Re: Goldilocks world

From: Kim Jones <>
Date: Fri, 25 Nov 2005 17:16:04 +1100

On 25/11/2005, at 12:34 AM, Bruno Marchal wrote:

> That is another reason to use the term competence in this setting.
> Intelligence is really more like humility or modesty, or wiseness.

Agreed. People often confuse intelligence with thinking ability (=
operacy, skill at doing)

Edward de Bono defines intelligence as "The horsepower of the car".
It is then, as given a value (probably at birth or not long after)
as, say, the shape of your earlobe or the length of your willy! You
cannot affect your intelligence. You are stuck with it. It is the
measure of the speed at which neurons in your brain fire and receive
impulses. The competency is then the skill with which the car is
driven (skill in thinking, operacy/competency at). The point being:
you can buy a Porsche and drive it badly and kill yourself (woops! I
meant "reduce your measure in the MV") or you can buy a humble
volkswagon and drive it modestly and inexpensively and arrive maybe a
little late.

> In general it is not something which can be evaluated or measured.

Unless you believe in the results of IQ tests. I don't. Why the hell
schools still use them is beyond me

> Only competence (and even only in circumscribed fields) can be
> measured.

Competence is dynamic / intelligence is a frozen quantity of something

> In school and universities, I think it is a very sad error to
> confuse the two. Someone can be very intelligent but completely
> incompetent. For example when you have neural problems disallowing
> your interface with the world. And the reverse is true too, someone
> can be very competent in some field and be completely non-
> intelligent, incapable of doubting.

I can see we share common ground on this
>> If we include artistic creativity, the amount of "knowledge"
>> increases, including abstract art, abstract literature, every
>> possible musical composition... the blackboard and the library
>> begin to fill again. It seems that God has to be a hard-headed
>> scientist who eschews all that artistic nonsense for his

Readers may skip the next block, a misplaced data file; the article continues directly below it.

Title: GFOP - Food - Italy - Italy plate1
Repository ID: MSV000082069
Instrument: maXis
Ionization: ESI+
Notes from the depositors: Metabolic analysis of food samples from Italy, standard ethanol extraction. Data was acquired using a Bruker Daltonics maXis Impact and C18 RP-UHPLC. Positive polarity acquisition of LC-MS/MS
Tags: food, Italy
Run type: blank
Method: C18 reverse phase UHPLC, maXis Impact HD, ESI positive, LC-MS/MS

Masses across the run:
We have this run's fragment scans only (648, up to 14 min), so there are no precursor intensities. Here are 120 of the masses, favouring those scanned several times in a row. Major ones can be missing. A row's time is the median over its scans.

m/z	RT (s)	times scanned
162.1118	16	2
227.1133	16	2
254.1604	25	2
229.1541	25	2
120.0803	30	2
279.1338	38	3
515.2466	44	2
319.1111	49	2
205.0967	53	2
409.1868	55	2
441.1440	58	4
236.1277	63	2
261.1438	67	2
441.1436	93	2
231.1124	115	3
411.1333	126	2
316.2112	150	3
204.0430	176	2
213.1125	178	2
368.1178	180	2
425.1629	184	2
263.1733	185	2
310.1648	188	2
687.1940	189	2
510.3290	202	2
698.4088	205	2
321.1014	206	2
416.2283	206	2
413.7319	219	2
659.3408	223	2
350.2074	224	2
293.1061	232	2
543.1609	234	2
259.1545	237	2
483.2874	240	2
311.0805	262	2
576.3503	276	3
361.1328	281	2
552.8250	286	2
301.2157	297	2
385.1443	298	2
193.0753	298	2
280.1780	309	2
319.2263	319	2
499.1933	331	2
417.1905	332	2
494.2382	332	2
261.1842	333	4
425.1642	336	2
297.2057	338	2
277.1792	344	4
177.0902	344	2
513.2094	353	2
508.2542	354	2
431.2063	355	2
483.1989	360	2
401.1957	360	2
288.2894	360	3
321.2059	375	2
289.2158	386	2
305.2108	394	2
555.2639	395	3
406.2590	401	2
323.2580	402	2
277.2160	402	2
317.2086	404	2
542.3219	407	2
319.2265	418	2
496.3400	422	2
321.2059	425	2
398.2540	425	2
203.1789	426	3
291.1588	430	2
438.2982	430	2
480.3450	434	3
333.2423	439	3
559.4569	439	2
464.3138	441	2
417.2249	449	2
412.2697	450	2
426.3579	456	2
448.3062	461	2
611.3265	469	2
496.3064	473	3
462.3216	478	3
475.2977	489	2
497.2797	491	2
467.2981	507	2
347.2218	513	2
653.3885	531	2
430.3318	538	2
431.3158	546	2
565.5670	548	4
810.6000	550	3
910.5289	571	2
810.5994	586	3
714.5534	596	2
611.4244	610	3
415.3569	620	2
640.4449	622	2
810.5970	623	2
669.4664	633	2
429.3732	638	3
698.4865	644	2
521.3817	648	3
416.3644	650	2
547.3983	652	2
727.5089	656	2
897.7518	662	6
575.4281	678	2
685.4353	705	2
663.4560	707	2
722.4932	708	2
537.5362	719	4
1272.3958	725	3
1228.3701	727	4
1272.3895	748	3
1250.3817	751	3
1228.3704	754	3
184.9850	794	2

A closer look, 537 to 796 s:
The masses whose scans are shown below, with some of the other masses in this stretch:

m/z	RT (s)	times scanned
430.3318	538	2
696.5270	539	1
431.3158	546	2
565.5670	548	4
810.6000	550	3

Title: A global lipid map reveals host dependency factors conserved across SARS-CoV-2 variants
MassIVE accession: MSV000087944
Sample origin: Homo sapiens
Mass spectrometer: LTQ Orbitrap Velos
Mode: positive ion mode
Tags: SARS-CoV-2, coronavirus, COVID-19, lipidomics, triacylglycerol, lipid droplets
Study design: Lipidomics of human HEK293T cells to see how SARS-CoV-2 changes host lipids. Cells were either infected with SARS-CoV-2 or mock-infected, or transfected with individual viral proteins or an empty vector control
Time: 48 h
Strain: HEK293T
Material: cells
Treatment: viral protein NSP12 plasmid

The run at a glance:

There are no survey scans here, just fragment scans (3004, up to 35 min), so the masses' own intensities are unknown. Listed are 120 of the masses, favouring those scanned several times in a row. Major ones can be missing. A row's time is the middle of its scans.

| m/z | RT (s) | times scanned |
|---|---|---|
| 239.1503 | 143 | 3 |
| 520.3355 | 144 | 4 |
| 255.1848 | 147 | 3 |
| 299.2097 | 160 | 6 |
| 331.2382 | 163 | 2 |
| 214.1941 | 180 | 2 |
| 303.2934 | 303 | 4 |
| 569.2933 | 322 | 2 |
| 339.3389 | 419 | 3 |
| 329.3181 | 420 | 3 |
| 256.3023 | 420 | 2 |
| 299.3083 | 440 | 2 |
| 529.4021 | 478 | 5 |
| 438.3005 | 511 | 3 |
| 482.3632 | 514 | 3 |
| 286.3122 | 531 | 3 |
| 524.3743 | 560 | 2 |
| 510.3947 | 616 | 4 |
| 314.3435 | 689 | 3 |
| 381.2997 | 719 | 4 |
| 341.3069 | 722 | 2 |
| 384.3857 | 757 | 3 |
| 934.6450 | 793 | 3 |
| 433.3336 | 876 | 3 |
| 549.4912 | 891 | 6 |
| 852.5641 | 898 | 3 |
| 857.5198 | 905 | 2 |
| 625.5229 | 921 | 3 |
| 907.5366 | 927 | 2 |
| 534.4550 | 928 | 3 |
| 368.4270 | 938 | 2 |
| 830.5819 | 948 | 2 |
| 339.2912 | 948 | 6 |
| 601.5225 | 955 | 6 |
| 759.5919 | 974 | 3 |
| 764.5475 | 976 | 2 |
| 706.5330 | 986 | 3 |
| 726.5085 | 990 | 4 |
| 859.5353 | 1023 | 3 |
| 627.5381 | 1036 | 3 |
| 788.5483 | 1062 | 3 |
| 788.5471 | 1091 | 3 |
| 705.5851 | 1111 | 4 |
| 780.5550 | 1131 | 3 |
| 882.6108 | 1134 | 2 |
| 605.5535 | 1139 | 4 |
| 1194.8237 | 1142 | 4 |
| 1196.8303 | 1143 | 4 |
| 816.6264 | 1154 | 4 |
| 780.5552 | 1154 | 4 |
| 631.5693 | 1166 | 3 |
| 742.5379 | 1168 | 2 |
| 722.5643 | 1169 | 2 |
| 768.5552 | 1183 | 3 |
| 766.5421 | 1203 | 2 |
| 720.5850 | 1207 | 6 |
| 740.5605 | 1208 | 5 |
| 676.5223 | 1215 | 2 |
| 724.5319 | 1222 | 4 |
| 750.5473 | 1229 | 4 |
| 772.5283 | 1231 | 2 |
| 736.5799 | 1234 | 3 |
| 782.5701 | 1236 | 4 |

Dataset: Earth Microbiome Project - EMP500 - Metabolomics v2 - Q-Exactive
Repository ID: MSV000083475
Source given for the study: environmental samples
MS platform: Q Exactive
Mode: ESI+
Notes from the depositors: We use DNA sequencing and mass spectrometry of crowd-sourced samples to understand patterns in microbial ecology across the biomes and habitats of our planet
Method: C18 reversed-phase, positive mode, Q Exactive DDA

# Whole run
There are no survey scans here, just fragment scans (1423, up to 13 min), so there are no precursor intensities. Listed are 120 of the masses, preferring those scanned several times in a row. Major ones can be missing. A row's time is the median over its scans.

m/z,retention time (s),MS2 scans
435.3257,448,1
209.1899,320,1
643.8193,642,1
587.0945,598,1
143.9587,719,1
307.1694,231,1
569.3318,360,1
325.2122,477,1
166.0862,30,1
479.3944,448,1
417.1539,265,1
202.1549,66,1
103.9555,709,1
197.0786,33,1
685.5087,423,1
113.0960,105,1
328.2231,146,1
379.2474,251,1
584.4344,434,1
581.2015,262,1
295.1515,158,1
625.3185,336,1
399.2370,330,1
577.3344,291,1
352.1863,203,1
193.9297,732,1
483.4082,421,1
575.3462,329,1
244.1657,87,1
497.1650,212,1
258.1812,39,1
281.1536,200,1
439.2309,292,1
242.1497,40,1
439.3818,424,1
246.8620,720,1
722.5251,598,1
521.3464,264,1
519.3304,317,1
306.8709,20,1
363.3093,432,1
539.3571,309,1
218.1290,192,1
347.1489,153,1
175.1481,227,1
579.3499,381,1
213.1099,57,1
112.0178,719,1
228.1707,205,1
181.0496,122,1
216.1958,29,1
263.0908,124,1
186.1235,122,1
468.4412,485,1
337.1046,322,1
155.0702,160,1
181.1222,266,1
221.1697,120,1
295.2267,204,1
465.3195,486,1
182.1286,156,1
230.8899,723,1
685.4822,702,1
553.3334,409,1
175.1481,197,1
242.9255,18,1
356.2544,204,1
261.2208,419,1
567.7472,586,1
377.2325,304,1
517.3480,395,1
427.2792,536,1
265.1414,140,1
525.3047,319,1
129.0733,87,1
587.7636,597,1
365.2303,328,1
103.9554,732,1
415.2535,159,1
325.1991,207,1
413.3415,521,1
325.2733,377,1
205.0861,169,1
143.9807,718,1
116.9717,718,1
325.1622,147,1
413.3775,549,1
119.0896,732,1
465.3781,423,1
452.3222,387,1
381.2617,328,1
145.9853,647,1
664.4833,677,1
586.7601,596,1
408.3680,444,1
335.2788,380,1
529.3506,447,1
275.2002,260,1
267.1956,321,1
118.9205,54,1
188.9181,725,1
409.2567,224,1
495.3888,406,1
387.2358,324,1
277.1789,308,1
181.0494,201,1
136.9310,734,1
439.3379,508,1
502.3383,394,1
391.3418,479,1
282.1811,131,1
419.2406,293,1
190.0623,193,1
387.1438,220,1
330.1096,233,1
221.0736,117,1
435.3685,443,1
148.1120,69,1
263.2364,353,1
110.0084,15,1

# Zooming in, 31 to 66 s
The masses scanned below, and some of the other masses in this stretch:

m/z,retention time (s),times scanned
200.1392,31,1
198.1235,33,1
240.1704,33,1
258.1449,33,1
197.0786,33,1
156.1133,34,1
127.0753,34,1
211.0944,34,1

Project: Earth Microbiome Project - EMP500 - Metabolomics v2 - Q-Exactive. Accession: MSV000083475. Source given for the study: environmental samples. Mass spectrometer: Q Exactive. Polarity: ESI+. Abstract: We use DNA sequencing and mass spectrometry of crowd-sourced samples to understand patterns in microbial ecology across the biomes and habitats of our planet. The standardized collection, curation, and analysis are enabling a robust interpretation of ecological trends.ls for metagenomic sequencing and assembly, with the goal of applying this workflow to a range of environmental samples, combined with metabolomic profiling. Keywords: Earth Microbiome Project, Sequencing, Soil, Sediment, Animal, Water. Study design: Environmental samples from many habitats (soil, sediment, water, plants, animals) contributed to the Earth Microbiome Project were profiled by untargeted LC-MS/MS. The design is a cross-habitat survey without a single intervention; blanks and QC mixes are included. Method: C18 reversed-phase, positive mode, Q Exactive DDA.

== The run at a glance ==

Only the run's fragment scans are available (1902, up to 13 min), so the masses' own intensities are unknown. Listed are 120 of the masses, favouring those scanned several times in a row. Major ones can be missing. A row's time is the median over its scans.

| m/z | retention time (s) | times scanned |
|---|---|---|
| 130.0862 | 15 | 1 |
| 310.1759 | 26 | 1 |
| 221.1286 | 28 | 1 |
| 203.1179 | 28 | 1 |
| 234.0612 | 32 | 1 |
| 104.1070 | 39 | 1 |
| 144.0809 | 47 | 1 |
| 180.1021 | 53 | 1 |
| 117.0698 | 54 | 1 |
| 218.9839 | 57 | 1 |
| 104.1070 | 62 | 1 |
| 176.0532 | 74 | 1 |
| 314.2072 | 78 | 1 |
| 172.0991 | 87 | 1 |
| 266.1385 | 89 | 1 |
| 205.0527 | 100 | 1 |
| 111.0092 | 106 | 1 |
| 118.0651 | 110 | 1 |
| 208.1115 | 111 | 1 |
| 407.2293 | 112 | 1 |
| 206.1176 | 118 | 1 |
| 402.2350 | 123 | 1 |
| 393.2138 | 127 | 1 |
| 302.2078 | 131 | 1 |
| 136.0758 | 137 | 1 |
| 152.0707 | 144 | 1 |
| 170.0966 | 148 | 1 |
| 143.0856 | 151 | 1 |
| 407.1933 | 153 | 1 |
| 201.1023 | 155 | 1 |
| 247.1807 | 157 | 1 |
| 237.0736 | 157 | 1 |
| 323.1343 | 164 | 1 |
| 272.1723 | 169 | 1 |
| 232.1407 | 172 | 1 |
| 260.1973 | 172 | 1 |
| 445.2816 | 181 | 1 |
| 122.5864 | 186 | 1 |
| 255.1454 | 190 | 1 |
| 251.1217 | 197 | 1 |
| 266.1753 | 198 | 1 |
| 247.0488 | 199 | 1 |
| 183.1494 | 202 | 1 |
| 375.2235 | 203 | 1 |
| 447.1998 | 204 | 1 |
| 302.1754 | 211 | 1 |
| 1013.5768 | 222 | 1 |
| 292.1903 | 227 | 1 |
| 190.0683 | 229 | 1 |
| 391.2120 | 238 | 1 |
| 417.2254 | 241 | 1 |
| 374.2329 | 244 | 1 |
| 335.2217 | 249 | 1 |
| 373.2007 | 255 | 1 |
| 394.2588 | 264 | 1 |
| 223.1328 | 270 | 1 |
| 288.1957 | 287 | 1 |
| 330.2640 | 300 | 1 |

>> omniscience to be meaningful.
> My favorite definition of ...
> ... is that thing that once you give it/he/she/e a name or a
> description, then you can say "hello" to the catastrophes ....

Ain't it "the truth"!

This is also surely because "the truth" is a con job. Truth or
*identity* - which is what you are talking about here - is often the
place at which all movement in thinking ceases. Once you name
something you have slapped a label on it and labels tend to be sticky
things in the warm, spongey human brain. Patterns of recognition act
almost like black holes and suck in all related matter. If something
is said to be *true* then no one thinks much about it anymore and,
more crucially for THIS discussion - all information flow drops to
nil. That's because the Black Hole of Truth has just swallowed up a
whole bunch of creative thinking. Scientists should stay well clear
of truth. Mathematicians own it. This is Bruno's problem in trying to
get maths heads to talk to physics heads.

We have the likes of Socrates, Plato and Aristotle (the Greek Gang of
Three) to thank for a thinking system where simple recognition passes
for thinking. All someone has to do is present something to you as
the truth and 98 per cent will believe it and forget about it. The
reason is quite simply that a pattern of recognition has been placed
in the mind and functions as such (this is the basis of the black
magic of advertising). Edward de Bono has defined a special type of
competency: "Lateral thinking" which is a synonym for creative
thinking. This is where (using formal techniques that can be learnt)
one learns how to cut across the established patterns and make (dare
I say it) a quantum leap to the outcome.



A thought once thought cannot be unthought (Edward de Bono)

Received on Fri Nov 25 2005 - 01:21:13 PST

This archive was generated by hypermail 2.3.0 : Fri Feb 16 2018 - 13:20:11 PST